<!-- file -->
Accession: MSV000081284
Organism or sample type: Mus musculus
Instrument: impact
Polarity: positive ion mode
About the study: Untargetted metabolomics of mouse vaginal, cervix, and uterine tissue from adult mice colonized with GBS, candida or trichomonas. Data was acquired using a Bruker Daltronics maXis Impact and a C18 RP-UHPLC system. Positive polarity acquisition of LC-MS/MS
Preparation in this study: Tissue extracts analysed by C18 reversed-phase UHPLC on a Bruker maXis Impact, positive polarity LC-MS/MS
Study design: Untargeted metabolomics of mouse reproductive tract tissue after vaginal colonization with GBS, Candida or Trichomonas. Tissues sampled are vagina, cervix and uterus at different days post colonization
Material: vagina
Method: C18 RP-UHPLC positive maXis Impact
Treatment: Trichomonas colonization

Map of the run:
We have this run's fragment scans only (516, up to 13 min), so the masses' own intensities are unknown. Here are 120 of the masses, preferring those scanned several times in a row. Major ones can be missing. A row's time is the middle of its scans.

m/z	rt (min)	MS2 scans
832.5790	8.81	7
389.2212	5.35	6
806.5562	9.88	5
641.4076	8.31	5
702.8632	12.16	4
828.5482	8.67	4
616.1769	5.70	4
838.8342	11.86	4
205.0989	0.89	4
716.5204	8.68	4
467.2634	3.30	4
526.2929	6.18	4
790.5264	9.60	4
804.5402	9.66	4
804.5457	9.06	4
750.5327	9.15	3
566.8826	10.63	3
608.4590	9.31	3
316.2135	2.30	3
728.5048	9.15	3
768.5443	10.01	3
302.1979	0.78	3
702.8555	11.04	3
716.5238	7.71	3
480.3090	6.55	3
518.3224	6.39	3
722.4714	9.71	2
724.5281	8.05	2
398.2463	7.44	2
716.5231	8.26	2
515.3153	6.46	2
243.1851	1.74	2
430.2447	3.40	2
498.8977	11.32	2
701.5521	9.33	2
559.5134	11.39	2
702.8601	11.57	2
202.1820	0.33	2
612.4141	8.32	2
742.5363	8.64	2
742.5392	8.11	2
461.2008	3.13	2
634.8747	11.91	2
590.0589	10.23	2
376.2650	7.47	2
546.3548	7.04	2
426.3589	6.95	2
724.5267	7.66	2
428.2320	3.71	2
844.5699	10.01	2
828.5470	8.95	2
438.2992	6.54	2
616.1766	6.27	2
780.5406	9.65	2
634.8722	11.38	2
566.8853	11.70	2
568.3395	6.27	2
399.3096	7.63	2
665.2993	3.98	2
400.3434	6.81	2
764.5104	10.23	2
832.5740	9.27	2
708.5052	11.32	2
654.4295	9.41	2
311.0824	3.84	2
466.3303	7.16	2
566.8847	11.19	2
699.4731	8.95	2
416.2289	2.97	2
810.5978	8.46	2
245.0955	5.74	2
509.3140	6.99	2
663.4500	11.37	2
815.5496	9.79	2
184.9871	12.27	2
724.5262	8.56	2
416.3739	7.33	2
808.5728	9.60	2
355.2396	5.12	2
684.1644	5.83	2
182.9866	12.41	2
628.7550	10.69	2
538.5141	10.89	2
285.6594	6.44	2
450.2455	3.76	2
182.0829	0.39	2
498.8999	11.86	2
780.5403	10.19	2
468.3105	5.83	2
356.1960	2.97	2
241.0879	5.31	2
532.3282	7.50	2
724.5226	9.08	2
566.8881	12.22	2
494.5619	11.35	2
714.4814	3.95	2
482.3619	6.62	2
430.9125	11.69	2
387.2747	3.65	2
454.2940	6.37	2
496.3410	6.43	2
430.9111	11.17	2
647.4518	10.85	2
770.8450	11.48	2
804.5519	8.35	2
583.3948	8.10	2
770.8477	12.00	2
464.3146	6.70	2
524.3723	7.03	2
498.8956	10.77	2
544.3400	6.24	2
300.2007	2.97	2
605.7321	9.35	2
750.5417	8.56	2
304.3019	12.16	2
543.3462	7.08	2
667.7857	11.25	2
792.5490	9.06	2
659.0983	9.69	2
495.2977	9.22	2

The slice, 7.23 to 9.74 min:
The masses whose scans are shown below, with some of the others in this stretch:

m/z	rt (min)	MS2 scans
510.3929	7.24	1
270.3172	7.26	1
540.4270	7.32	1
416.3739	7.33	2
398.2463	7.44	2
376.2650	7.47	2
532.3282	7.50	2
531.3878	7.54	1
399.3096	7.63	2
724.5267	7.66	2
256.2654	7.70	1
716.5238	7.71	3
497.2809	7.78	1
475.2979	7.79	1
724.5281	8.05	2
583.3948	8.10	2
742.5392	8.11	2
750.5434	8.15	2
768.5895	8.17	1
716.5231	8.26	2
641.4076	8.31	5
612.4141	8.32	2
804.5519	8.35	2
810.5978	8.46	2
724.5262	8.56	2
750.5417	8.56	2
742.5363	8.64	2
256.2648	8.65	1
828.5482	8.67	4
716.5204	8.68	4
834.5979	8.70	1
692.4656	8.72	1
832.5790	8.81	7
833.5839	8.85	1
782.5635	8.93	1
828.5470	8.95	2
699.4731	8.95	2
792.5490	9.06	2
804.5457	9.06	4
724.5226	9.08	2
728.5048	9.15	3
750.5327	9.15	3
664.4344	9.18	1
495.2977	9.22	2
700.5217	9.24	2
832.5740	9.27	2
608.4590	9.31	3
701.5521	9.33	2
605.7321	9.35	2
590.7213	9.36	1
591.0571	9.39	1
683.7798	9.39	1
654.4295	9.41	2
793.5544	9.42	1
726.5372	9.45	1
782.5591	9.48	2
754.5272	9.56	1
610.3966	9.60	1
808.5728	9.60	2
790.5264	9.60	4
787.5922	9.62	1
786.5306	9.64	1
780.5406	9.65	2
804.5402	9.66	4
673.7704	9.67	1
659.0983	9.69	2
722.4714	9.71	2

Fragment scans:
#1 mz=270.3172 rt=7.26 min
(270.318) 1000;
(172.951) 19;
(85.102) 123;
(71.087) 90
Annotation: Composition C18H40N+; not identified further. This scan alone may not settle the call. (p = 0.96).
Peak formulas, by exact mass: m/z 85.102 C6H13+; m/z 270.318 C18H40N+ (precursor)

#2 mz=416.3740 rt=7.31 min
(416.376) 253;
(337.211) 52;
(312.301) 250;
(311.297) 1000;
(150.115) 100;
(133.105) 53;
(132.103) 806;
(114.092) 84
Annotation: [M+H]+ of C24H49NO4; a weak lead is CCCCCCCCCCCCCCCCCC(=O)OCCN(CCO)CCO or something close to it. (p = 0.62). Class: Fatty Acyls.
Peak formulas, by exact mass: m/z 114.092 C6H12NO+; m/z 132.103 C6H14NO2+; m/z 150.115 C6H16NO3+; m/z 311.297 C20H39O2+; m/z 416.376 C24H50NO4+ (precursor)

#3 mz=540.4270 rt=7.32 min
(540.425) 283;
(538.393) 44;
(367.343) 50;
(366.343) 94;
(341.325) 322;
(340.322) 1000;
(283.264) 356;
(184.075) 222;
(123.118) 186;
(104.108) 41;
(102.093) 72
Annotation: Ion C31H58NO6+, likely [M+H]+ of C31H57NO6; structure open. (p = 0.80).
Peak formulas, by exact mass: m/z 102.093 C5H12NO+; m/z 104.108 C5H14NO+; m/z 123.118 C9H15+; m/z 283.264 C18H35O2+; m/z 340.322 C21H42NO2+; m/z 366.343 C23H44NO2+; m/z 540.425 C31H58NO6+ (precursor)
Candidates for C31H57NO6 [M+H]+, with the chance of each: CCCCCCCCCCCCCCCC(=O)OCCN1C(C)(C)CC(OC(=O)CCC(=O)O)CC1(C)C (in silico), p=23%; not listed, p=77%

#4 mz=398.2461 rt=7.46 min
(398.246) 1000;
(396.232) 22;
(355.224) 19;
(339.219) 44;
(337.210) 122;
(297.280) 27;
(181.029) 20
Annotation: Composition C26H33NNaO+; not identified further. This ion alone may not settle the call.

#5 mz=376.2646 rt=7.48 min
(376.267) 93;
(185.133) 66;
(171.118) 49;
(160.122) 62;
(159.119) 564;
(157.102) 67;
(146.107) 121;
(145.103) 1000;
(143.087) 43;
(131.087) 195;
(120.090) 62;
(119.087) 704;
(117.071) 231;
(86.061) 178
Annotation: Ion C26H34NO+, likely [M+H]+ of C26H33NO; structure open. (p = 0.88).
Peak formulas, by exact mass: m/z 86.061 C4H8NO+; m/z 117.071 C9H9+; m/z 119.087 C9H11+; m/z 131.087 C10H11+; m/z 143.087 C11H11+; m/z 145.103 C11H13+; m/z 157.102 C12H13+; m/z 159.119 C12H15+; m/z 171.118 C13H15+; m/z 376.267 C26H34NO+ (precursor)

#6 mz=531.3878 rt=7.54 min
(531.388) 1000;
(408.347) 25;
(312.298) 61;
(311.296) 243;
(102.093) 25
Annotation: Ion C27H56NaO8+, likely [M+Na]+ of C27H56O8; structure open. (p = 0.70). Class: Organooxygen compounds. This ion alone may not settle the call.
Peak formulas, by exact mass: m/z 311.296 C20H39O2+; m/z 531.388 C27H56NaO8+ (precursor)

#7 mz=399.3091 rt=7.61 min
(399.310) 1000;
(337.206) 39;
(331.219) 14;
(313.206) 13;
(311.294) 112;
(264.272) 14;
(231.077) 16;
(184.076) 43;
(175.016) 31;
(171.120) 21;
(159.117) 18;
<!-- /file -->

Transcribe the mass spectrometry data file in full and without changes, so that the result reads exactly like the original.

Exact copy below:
Accession: MSV000081284
Organism or sample type: Mus musculus
Instrument: impact
Polarity: positive ion mode
About the study: Untargetted metabolomics of mouse vaginal, cervix, and uterine tissue from adult mice colonized with GBS, candida or trichomonas. Data was acquired using a Bruker Daltronics maXis Impact and a C18 RP-UHPLC system. Positive polarity acquisition of LC-MS/MS
Preparation in this study: Tissue extracts analysed by C18 reversed-phase UHPLC on a Bruker maXis Impact, positive polarity LC-MS/MS
Study design: Untargeted metabolomics of mouse reproductive tract tissue after vaginal colonization with GBS, Candida or Trichomonas. Tissues sampled are vagina, cervix and uterus at different days post colonization
Material: vagina
Method: C18 RP-UHPLC positive maXis Impact
Treatment: Trichomonas colonization

Map of the run:
We have this run's fragment scans only (516, up to 13 min), so the masses' own intensities are unknown. Here are 120 of the masses, preferring those scanned several times in a row. Major ones can be missing. A row's time is the middle of its scans.

m/z	rt (min)	MS2 scans
832.5790	8.81	7
389.2212	5.35	6
806.5562	9.88	5
641.4076	8.31	5
702.8632	12.16	4
828.5482	8.67	4
616.1769	5.70	4
838.8342	11.86	4
205.0989	0.89	4
716.5204	8.68	4
467.2634	3.30	4
526.2929	6.18	4
790.5264	9.60	4
804.5402	9.66	4
804.5457	9.06	4
750.5327	9.15	3
566.8826	10.63	3
608.4590	9.31	3
316.2135	2.30	3
728.5048	9.15	3
768.5443	10.01	3
302.1979	0.78	3
702.8555	11.04	3
716.5238	7.71	3
480.3090	6.55	3
518.3224	6.39	3
722.4714	9.71	2
724.5281	8.05	2
398.2463	7.44	2
716.5231	8.26	2
515.3153	6.46	2
243.1851	1.74	2
430.2447	3.40	2
498.8977	11.32	2
701.5521	9.33	2
559.5134	11.39	2
702.8601	11.57	2
202.1820	0.33	2
612.4141	8.32	2
742.5363	8.64	2
742.5392	8.11	2
461.2008	3.13	2
634.8747	11.91	2
590.0589	10.23	2
376.2650	7.47	2
546.3548	7.04	2
426.3589	6.95	2
724.5267	7.66	2
428.2320	3.71	2
844.5699	10.01	2
828.5470	8.95	2
438.2992	6.54	2
616.1766	6.27	2
780.5406	9.65	2
634.8722	11.38	2
566.8853	11.70	2
568.3395	6.27	2
399.3096	7.63	2
665.2993	3.98	2
400.3434	6.81	2
764.5104	10.23	2
832.5740	9.27	2
708.5052	11.32	2
654.4295	9.41	2
311.0824	3.84	2
466.3303	7.16	2
566.8847	11.19	2
699.4731	8.95	2
416.2289	2.97	2
810.5978	8.46	2
245.0955	5.74	2
509.3140	6.99	2
663.4500	11.37	2
815.5496	9.79	2
184.9871	12.27	2
724.5262	8.56	2
416.3739	7.33	2
808.5728	9.60	2
355.2396	5.12	2
684.1644	5.83	2
182.9866	12.41	2
628.7550	10.69	2
538.5141	10.89	2
285.6594	6.44	2
450.2455	3.76	2
182.0829	0.39	2
498.8999	11.86	2
780.5403	10.19	2
468.3105	5.83	2
356.1960	2.97	2
241.0879	5.31	2
532.3282	7.50	2
724.5226	9.08	2
566.8881	12.22	2
494.5619	11.35	2
714.4814	3.95	2
482.3619	6.62	2
430.9125	11.69	2
387.2747	3.65	2
454.2940	6.37	2
496.3410	6.43	2
430.9111	11.17	2
647.4518	10.85	2
770.8450	11.48	2
804.5519	8.35	2
583.3948	8.10	2
770.8477	12.00	2
464.3146	6.70	2
524.3723	7.03	2
498.8956	10.77	2
544.3400	6.24	2
300.2007	2.97	2
605.7321	9.35	2
750.5417	8.56	2
304.3019	12.16	2
543.3462	7.08	2
667.7857	11.25	2
792.5490	9.06	2
659.0983	9.69	2
495.2977	9.22	2

The slice, 7.23 to 9.74 min:
The masses whose scans are shown below, with some of the others in this stretch:

m/z	rt (min)	MS2 scans
510.3929	7.24	1
270.3172	7.26	1
540.4270	7.32	1
416.3739	7.33	2
398.2463	7.44	2
376.2650	7.47	2
532.3282	7.50	2
531.3878	7.54	1
399.3096	7.63	2
724.5267	7.66	2
256.2654	7.70	1
716.5238	7.71	3
497.2809	7.78	1
475.2979	7.79	1
724.5281	8.05	2
583.3948	8.10	2
742.5392	8.11	2
750.5434	8.15	2
768.5895	8.17	1
716.5231	8.26	2
641.4076	8.31	5
612.4141	8.32	2
804.5519	8.35	2
810.5978	8.46	2
724.5262	8.56	2
750.5417	8.56	2
742.5363	8.64	2
256.2648	8.65	1
828.5482	8.67	4
716.5204	8.68	4
834.5979	8.70	1
692.4656	8.72	1
832.5790	8.81	7
833.5839	8.85	1
782.5635	8.93	1
828.5470	8.95	2
699.4731	8.95	2
792.5490	9.06	2
804.5457	9.06	4
724.5226	9.08	2
728.5048	9.15	3
750.5327	9.15	3
664.4344	9.18	1
495.2977	9.22	2
700.5217	9.24	2
832.5740	9.27	2
608.4590	9.31	3
701.5521	9.33	2
605.7321	9.35	2
590.7213	9.36	1
591.0571	9.39	1
683.7798	9.39	1
654.4295	9.41	2
793.5544	9.42	1
726.5372	9.45	1
782.5591	9.48	2
754.5272	9.56	1
610.3966	9.60	1
808.5728	9.60	2
790.5264	9.60	4
787.5922	9.62	1
786.5306	9.64	1
780.5406	9.65	2
804.5402	9.66	4
673.7704	9.67	1
659.0983	9.69	2
722.4714	9.71	2

Fragment scans:
#1 mz=270.3172 rt=7.26 min
(270.318) 1000;
(172.951) 19;
(85.102) 123;
(71.087) 90
Annotation: Composition C18H40N+; not identified further. This scan alone may not settle the call. (p = 0.96).
Peak formulas, by exact mass: m/z 85.102 C6H13+; m/z 270.318 C18H40N+ (precursor)

#2 mz=416.3740 rt=7.31 min
(416.376) 253;
(337.211) 52;
(312.301) 250;
(311.297) 1000;
(150.115) 100;
(133.105) 53;
(132.103) 806;
(114.092) 84
Annotation: [M+H]+ of C24H49NO4; a weak lead is CCCCCCCCCCCCCCCCCC(=O)OCCN(CCO)CCO or something close to it. (p = 0.62). Class: Fatty Acyls.
Peak formulas, by exact mass: m/z 114.092 C6H12NO+; m/z 132.103 C6H14NO2+; m/z 150.115 C6H16NO3+; m/z 311.297 C20H39O2+; m/z 416.376 C24H50NO4+ (precursor)

#3 mz=540.4270 rt=7.32 min
(540.425) 283;
(538.393) 44;
(367.343) 50;
(366.343) 94;
(341.325) 322;
(340.322) 1000;
(283.264) 356;
(184.075) 222;
(123.118) 186;
(104.108) 41;
(102.093) 72
Annotation: Ion C31H58NO6+, likely [M+H]+ of C31H57NO6; structure open. (p = 0.80).
Peak formulas, by exact mass: m/z 102.093 C5H12NO+; m/z 104.108 C5H14NO+; m/z 123.118 C9H15+; m/z 283.264 C18H35O2+; m/z 340.322 C21H42NO2+; m/z 366.343 C23H44NO2+; m/z 540.425 C31H58NO6+ (precursor)
Candidates for C31H57NO6 [M+H]+, with the chance of each: CCCCCCCCCCCCCCCC(=O)OCCN1C(C)(C)CC(OC(=O)CCC(=O)O)CC1(C)C (in silico), p=23%; not listed, p=77%

#4 mz=398.2461 rt=7.46 min
(398.246) 1000;
(396.232) 22;
(355.224) 19;
(339.219) 44;
(337.210) 122;
(297.280) 27;
(181.029) 20
Annotation: Composition C26H33NNaO+; not identified further. This ion alone may not settle the call.

#5 mz=376.2646 rt=7.48 min
(376.267) 93;
(185.133) 66;
(171.118) 49;
(160.122) 62;
(159.119) 564;
(157.102) 67;
(146.107) 121;
(145.103) 1000;
(143.087) 43;
(131.087) 195;
(120.090) 62;
(119.087) 704;
(117.071) 231;
(86.061) 178
Annotation: Ion C26H34NO+, likely [M+H]+ of C26H33NO; structure open. (p = 0.88).
Peak formulas, by exact mass: m/z 86.061 C4H8NO+; m/z 117.071 C9H9+; m/z 119.087 C9H11+; m/z 131.087 C10H11+; m/z 143.087 C11H11+; m/z 145.103 C11H13+; m/z 157.102 C12H13+; m/z 159.119 C12H15+; m/z 171.118 C13H15+; m/z 376.267 C26H34NO+ (precursor)

#6 mz=531.3878 rt=7.54 min
(531.388) 1000;
(408.347) 25;
(312.298) 61;
(311.296) 243;
(102.093) 25
Annotation: Ion C27H56NaO8+, likely [M+Na]+ of C27H56O8; structure open. (p = 0.70). Class: Organooxygen compounds. This ion alone may not settle the call.
Peak formulas, by exact mass: m/z 311.296 C20H39O2+; m/z 531.388 C27H56NaO8+ (precursor)

#7 mz=399.3091 rt=7.61 min
(399.310) 1000;
(337.206) 39;
(331.219) 14;
(313.206) 13;
(311.294) 112;
(264.272) 14;
(231.077) 16;
(184.076) 43;
(175.016) 31;
(171.120) 21;
(159.117) 18;